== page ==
ASP.NET Forms Disabled CSS for BootStrap

The following CSS is to handle Enabled set to true in any WebControl.

/* -- Bootstrap Additions - ASP.NET Disabled ----------------- */

input[type="radio"].aspNetDisabled,
input[type="checkbox"].aspNetDisabled,
.radio-inline.aspNetDisabled,
.checkbox-inline.aspNetDisabled,
.radio.aspNetDisabled label,
.checkbox.aspNetDisabled label
{
    cursor: not-allowed;
}

.btn.aspNetDisabled
{
    pointer-events: none;
    cursor: not-allowed;
    filter: alpha(opacity=65);
    -webkit-box-shadow: none;
    box-shadow: none;
    opacity: .65;
}

.btn-default.aspNetDisabled,
.btn-default.aspNetDisabled:hover,
.btn-default.aspNetDisabled:focus,
.btn-default.aspNetDisabled:active,
.btn-default.aspNetDisabled.active
{
    background-color: #fff;
    border-color: #ccc;
}

.btn-primary.aspNetDisabled,
.btn-primary.aspNetDisabled:hover,
.btn-primary.aspNetDisabled:focus,
.btn-primary.aspNetDisabled:active,
.btn-primary.aspNetDisabled.active
{
    background-color: #428bca;
    border-color: #357ebd;
}

.btn-success.aspNetDisabled,
.btn-success.aspNetDisabled:hover,
.btn-success.aspNetDisabled:focus,
.btn-success.aspNetDisabled:active,
.btn-success.aspNetDisabled.active
{
    background-color: #5cb85c;
    border-color: #4cae4c;
}

.btn-info.aspNetDisabled,
.btn-info.aspNetDisabled:hover,
.btn-info.aspNetDisabled:focus,
.btn-info.aspNetDisabled:active,
.btn-info.aspNetDisabled.active
{
    background-color: #5bc0de;
    border-color: #46b8da;
}

.btn-warning.aspNetDisabled,
.btn-warning.aspNetDisabled:hover,
.btn-warning.aspNetDisabled:focus,
.btn-warning.aspNetDisabled:active,
.btn-warning.aspNetDisabled.active
{
    background-color: #f0ad4e;
    border-color: #eea236;
}

.btn-danger.aspNetDisabled,
.btn-danger.aspNetDisabled:hover,
.btn-danger.aspNetDisabled:focus,
.btn-danger.aspNetDisabled:active,
.btn-danger.aspNetDisabled.active
{
    background-color: #d9534f;
    border-color: #d43f3a;
}

.dropdown-menu > .aspNetDisabled > a,
.dropdown-menu > .aspNetDisabled > a:hover,
.dropdown-menu > .aspNetDisabled > a:focus,
.dropdown-menu > li > a.aspNetDisabled,
.dropdown-menu > li > a.aspNetDisabled:hover,
.dropdown-menu > li > a.aspNetDisabled:focus
{
    color: #777;
}

.dropdown-menu > .aspNetDisabled > a:hover,
.dropdown-menu > .aspNetDisabled > a:focus,
.dropdown-menu > li > a.aspNetDisabled:hover,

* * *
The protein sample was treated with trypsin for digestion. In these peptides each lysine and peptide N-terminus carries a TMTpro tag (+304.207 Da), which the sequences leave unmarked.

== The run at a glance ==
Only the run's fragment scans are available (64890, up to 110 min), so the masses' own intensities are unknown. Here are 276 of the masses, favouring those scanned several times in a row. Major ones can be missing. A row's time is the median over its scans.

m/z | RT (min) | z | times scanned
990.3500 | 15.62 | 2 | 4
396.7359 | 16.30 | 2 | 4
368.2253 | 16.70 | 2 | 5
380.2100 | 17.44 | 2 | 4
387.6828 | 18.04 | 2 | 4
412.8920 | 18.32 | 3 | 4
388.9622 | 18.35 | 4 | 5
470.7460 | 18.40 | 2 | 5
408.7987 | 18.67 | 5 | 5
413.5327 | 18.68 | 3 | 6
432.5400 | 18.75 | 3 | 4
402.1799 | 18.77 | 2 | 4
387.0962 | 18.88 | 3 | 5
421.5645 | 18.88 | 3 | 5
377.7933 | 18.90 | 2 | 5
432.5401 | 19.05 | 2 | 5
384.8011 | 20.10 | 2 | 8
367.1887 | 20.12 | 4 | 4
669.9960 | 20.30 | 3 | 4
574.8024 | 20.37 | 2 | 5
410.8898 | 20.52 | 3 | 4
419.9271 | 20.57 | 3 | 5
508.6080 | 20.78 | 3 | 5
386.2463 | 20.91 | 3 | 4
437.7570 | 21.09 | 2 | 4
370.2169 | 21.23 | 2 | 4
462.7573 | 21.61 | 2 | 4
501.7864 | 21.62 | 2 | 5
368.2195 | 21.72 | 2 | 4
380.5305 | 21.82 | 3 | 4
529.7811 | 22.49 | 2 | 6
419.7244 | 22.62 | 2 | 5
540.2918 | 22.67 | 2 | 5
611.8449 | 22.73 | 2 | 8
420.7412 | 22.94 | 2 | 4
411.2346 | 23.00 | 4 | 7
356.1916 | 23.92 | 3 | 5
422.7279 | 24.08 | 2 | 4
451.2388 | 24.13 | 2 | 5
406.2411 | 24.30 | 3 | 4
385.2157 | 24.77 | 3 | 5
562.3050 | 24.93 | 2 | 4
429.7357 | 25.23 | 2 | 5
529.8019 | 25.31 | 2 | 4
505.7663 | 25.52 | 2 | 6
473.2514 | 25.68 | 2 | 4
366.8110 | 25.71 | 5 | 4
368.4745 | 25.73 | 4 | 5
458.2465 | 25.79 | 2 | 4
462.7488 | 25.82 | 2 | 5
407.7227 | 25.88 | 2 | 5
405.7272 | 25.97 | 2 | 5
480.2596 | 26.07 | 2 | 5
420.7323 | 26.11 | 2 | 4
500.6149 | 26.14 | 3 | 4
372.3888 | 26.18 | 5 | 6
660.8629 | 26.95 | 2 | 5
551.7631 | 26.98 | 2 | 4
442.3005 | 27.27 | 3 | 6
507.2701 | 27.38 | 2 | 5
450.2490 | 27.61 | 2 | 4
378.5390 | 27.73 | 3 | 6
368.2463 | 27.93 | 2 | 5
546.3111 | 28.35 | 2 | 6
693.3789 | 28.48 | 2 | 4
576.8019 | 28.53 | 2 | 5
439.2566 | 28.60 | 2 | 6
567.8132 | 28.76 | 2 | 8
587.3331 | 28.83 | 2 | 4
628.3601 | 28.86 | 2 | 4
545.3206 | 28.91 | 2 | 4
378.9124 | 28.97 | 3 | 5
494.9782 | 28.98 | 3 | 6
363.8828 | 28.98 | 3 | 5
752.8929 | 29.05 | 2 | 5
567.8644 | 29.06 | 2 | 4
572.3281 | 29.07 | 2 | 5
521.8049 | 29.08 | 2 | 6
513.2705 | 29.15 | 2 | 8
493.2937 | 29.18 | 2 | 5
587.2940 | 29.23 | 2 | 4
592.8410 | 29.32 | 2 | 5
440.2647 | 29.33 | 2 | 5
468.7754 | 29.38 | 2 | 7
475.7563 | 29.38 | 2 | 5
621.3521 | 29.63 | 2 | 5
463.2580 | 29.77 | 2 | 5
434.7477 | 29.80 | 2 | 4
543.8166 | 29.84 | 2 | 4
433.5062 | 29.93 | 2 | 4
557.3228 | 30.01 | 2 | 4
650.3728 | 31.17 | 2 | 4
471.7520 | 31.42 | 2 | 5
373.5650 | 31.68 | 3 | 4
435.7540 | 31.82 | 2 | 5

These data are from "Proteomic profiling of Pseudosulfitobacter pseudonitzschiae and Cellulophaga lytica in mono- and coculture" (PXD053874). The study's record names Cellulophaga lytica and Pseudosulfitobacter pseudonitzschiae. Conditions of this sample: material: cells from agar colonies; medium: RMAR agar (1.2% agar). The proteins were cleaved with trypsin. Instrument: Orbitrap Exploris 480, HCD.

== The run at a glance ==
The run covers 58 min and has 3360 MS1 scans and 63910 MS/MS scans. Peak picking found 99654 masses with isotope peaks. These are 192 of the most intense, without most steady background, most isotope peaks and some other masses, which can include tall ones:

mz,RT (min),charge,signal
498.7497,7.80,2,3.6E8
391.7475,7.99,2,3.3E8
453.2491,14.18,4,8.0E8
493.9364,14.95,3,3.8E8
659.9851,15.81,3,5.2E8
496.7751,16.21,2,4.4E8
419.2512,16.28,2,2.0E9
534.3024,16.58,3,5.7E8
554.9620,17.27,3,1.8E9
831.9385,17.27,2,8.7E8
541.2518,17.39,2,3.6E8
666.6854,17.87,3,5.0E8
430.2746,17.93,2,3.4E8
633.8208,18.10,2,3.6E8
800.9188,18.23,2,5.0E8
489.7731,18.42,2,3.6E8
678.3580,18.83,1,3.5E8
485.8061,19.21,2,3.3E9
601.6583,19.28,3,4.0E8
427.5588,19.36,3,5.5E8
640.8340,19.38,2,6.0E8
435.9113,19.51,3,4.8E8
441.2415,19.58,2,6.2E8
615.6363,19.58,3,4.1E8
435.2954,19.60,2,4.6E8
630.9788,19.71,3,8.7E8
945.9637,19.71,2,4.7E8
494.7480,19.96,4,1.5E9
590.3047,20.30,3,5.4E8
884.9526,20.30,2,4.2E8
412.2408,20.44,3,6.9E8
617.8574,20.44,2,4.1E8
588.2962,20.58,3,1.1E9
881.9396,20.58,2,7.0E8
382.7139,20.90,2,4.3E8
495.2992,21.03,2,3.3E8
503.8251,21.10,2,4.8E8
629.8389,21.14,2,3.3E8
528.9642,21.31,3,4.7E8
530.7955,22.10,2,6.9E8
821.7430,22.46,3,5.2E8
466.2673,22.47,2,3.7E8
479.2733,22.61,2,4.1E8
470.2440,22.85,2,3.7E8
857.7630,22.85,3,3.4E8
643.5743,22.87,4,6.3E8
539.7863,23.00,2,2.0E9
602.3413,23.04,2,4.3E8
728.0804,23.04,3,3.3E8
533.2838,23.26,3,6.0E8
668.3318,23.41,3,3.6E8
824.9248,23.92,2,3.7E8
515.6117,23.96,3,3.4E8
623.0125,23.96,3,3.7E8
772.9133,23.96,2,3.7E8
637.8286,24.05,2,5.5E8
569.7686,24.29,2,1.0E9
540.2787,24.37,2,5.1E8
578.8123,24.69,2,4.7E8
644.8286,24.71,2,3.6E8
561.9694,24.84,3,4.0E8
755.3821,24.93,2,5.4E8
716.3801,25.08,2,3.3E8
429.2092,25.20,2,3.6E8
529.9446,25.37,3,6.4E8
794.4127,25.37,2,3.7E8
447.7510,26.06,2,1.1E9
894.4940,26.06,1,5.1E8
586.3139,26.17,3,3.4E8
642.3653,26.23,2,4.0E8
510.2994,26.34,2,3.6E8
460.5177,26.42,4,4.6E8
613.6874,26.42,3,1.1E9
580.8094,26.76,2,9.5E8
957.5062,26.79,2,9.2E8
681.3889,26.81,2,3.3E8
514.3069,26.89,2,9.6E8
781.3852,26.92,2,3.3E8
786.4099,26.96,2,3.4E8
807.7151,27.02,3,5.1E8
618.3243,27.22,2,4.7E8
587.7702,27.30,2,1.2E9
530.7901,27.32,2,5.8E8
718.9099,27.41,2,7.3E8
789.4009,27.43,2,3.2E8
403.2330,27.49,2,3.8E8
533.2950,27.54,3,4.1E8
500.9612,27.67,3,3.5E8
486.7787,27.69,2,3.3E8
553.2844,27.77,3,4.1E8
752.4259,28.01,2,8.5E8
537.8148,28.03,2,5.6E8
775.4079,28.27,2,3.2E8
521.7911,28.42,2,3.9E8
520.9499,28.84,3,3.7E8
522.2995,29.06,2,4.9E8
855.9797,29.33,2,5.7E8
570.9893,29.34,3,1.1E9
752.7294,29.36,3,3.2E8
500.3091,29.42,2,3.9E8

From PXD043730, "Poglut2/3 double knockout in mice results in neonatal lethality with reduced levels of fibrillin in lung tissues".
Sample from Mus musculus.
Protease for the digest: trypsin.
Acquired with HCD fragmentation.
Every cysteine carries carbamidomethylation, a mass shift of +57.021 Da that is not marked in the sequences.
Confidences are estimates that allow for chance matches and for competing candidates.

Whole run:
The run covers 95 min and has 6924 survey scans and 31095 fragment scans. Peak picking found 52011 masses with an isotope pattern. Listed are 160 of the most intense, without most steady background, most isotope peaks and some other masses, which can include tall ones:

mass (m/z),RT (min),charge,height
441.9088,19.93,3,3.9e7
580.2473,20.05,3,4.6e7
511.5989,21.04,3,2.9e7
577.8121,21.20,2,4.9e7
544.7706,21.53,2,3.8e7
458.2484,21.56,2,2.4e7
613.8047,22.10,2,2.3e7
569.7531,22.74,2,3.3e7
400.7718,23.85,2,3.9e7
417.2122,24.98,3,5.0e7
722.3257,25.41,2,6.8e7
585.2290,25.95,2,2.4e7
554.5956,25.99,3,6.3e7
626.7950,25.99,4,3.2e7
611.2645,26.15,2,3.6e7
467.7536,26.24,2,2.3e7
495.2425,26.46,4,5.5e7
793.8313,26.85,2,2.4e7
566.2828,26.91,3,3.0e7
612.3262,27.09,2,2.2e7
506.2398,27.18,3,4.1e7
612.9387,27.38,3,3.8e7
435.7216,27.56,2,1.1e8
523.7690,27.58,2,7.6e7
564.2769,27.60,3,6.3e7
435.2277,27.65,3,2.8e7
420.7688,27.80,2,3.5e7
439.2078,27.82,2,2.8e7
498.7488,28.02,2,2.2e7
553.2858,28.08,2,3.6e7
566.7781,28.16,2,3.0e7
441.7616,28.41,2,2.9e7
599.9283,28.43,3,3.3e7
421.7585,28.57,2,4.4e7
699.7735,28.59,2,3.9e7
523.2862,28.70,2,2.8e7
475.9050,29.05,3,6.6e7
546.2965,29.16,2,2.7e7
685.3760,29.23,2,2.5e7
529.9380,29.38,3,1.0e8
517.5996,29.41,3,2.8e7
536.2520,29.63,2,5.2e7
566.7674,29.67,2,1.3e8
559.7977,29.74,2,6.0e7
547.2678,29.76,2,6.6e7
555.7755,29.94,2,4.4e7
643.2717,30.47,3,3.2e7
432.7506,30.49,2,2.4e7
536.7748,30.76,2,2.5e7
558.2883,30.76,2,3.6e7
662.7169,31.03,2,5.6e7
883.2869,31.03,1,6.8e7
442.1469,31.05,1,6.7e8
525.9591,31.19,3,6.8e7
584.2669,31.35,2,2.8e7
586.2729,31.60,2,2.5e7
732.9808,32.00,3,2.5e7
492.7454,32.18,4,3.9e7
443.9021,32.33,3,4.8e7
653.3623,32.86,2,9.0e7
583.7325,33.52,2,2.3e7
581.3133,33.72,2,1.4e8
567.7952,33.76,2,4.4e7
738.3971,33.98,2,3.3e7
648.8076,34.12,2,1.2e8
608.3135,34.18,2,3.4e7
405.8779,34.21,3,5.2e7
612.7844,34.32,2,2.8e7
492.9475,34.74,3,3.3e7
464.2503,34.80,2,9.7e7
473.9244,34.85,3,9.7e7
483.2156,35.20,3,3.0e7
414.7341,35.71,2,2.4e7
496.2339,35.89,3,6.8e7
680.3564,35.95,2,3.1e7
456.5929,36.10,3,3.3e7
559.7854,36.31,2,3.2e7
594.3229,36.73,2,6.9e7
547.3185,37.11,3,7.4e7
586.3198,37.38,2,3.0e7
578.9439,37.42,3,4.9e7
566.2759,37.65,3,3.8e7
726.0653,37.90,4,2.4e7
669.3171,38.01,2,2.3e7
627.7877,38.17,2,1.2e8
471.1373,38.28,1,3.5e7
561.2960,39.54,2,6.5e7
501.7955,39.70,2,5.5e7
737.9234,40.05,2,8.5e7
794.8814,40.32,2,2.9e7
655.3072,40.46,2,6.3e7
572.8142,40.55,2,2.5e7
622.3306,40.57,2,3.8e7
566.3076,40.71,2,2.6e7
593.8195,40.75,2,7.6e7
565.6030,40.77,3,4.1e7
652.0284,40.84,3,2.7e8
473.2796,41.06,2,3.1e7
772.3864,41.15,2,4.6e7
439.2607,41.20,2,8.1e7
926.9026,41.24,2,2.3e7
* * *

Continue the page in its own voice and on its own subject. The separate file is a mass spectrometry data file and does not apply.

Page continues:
.dropdown-menu > li > a.aspNetDisabled:focus
{
    text-decoration: none;
    cursor: not-allowed;
    background-color: transparent;
    background-image: none;
    filter: progid:DXImageTransform.Microsoft.gradient(enabled = false);
}

 

ASP.NET Membership Log Out

My boss likes to say “never use the words ‘simple’ or ‘easy’ in our line of work” and today was one of those days that demonstrates exactly why he loves this saying.

We were asked to setup an auto logout feature that redirects to the login screen. I’ve done so much Windows Authentication work that I’ve never actually had to build this functionality. I went straight to my favorite search engine and I found the following code.

FormsAuthentication.SignOut();
Session.Abandon();
FormsAuthentication.RedirectToLoginPage();

Everyone was commenting about how this worked great and lo and behold it wasn’t working. More research and I found an article that explained that the above neglected to clear cookies sometimes and that to 100% ensure a sign out you should clear the forms authentication and session cookies.

The following code is what I ended up using in our application. It only expires the cookies that are forms authentication and session related.

FormsAuthentication.SignOut();
Session.Abandon();

var cookies = new List<string>
{
    "ASP.NET_SessionId", 
    FormsAuthentication.FormsCookieName, 
    ".ASPXROLES"
};

foreach (var cookie in cookies)
{
    if (Request.Cookies.AllKeys.Contains(cookie))
    {
        Request.Cookies[cookie].Expires = DateTime.Now.AddYears(-1);
    }
}

FormsAuthentication.RedirectToLoginPage();